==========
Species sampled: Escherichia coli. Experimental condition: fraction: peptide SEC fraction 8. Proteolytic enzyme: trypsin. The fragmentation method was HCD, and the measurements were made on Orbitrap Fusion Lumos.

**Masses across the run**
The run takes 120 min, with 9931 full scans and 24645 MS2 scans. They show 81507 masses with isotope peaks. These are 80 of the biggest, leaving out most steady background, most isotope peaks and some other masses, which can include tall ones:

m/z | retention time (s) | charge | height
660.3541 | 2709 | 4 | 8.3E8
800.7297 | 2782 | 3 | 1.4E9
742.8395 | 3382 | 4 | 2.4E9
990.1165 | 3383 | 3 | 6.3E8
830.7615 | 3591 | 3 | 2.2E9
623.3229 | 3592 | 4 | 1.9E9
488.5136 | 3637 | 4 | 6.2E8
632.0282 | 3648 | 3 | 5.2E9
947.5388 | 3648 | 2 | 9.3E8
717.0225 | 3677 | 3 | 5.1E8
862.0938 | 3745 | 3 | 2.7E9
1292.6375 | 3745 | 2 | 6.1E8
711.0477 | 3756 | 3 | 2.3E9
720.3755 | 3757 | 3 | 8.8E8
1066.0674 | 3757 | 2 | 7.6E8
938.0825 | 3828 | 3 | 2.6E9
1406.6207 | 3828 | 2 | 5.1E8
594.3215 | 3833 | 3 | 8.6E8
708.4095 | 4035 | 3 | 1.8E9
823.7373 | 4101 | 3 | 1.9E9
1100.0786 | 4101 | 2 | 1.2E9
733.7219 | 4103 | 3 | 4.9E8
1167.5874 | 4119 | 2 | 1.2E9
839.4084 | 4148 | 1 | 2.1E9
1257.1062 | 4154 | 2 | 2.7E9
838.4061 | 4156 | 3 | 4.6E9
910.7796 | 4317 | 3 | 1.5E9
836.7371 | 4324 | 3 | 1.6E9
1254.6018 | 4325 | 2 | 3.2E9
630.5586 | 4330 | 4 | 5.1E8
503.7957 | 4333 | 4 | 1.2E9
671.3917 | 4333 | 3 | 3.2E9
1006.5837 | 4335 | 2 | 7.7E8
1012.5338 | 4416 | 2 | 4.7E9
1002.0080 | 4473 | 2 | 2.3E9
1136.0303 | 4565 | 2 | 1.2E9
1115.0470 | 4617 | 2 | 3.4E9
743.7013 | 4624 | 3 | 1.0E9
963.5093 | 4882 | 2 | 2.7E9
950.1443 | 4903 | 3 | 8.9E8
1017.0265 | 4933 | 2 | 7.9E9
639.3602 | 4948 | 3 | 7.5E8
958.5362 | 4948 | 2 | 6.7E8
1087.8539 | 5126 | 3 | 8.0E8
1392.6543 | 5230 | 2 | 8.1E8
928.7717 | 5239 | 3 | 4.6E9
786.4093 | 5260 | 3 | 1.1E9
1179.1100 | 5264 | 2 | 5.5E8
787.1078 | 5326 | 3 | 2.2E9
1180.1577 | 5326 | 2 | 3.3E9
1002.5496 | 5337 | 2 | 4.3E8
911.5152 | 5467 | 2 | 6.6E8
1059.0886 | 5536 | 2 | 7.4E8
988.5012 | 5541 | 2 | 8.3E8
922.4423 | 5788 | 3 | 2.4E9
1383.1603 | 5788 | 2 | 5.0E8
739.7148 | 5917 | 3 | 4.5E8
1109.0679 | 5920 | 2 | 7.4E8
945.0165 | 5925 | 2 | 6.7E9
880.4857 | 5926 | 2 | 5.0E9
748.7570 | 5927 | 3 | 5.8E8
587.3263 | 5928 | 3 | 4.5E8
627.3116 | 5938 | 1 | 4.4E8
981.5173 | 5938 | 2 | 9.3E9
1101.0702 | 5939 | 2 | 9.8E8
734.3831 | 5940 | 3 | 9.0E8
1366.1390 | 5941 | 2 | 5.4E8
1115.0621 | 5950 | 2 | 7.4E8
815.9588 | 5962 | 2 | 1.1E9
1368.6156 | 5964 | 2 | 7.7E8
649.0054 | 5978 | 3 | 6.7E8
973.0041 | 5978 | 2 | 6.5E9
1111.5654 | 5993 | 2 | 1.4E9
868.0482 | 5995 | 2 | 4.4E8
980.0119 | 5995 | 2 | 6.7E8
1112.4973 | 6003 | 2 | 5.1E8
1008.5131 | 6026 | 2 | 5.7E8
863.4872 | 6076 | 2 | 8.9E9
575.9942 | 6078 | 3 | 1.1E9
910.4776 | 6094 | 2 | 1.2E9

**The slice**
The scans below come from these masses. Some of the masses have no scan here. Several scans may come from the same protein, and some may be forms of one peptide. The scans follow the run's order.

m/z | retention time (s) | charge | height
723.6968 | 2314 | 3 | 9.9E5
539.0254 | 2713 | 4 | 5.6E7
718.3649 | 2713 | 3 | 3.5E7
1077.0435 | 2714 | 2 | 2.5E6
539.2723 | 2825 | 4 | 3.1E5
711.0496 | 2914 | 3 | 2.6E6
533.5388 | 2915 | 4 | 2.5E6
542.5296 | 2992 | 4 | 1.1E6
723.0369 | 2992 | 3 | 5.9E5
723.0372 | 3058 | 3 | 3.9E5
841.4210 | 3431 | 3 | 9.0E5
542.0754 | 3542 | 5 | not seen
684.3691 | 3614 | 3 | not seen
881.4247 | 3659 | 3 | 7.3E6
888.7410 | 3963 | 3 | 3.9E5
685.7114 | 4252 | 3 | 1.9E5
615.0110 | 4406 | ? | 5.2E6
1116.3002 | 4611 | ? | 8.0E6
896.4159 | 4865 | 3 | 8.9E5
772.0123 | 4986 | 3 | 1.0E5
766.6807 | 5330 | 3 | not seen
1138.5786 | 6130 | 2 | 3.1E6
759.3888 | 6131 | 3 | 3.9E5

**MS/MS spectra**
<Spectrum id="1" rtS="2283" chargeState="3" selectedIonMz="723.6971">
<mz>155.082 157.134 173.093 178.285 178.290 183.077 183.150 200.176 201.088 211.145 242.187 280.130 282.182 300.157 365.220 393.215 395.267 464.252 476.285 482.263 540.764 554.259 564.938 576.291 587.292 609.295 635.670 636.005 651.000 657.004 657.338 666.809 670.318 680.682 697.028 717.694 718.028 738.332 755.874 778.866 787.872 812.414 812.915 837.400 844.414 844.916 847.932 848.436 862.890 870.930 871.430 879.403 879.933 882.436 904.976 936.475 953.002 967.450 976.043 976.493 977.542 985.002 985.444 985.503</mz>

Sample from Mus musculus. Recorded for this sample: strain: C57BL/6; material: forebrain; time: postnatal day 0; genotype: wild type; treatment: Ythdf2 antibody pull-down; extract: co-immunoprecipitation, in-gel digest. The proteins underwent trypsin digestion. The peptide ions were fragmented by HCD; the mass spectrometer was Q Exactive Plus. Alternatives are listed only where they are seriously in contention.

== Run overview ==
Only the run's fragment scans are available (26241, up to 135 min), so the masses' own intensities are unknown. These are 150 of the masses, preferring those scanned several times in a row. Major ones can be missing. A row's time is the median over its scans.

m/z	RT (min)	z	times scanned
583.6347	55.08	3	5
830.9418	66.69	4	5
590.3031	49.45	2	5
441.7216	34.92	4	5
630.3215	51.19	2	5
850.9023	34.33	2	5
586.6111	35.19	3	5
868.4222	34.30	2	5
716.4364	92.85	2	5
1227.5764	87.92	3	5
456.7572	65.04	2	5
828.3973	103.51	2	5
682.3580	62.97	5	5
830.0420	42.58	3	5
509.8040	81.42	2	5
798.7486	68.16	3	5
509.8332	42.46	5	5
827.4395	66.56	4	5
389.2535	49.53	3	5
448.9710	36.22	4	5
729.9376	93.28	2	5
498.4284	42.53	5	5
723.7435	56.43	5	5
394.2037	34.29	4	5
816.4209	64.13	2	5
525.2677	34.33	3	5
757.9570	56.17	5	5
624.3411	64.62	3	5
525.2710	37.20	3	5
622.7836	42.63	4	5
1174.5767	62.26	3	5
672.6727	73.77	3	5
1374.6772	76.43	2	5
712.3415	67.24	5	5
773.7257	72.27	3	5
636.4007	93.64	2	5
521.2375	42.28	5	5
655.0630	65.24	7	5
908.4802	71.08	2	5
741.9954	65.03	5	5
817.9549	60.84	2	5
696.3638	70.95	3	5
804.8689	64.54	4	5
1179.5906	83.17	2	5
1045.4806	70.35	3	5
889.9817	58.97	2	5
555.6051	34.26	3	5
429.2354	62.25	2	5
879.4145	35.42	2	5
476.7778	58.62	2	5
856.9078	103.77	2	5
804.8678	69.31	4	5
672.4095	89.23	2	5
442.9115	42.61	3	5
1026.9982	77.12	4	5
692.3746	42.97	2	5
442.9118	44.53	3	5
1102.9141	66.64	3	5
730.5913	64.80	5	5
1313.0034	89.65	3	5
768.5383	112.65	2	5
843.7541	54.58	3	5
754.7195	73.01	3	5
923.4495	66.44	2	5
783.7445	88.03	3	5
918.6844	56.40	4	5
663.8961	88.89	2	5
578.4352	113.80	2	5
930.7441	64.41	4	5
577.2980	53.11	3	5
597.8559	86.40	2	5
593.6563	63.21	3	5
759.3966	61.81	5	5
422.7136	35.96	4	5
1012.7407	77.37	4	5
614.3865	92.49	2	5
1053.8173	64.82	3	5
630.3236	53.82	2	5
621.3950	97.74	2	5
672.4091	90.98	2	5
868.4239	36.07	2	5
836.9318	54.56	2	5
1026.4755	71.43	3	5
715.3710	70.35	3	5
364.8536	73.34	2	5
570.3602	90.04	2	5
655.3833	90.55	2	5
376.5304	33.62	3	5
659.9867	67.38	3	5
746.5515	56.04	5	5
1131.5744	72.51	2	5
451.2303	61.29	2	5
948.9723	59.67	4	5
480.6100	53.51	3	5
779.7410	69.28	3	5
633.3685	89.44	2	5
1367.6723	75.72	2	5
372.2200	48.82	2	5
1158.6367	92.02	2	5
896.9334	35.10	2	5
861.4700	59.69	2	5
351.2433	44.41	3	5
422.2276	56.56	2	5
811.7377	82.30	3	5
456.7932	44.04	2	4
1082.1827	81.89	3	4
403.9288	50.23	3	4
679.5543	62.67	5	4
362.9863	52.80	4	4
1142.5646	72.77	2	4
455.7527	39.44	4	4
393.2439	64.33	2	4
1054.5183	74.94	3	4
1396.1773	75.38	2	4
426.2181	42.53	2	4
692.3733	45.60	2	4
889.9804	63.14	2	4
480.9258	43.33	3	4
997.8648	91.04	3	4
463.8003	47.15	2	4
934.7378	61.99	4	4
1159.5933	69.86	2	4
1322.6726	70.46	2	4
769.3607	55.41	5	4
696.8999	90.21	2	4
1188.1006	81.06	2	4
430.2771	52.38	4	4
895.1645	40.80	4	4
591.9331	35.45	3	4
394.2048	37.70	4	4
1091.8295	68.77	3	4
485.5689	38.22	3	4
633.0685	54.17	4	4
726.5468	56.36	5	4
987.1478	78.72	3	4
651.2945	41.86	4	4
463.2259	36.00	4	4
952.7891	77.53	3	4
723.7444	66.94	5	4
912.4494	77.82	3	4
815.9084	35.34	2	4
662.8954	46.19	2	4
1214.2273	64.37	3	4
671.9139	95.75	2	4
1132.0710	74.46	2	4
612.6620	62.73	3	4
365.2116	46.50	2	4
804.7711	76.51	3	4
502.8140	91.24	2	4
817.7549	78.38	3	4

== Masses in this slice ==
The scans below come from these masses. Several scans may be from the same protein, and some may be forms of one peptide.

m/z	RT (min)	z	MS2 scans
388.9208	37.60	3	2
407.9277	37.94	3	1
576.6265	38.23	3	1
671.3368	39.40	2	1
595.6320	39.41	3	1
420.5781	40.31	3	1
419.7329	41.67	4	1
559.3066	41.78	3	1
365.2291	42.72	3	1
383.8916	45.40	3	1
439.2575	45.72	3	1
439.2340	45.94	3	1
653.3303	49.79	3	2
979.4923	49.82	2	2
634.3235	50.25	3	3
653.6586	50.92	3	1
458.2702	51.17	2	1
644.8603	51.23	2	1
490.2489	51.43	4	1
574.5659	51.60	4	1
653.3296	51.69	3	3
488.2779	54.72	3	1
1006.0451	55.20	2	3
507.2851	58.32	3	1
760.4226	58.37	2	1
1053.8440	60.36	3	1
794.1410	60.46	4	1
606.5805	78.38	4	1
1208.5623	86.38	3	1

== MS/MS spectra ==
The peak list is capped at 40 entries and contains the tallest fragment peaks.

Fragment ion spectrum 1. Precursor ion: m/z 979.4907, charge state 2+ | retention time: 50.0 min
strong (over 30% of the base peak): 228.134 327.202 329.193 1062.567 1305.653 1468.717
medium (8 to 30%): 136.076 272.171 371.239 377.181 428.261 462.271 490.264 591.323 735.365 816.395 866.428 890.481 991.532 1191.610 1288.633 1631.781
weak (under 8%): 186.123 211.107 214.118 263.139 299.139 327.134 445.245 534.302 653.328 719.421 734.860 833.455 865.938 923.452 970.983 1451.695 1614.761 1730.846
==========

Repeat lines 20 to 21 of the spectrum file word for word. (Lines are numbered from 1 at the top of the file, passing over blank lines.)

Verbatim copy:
938.0825 | 3828 | 3 | 2.6E9
1406.6207 | 3828 | 2 | 5.1E8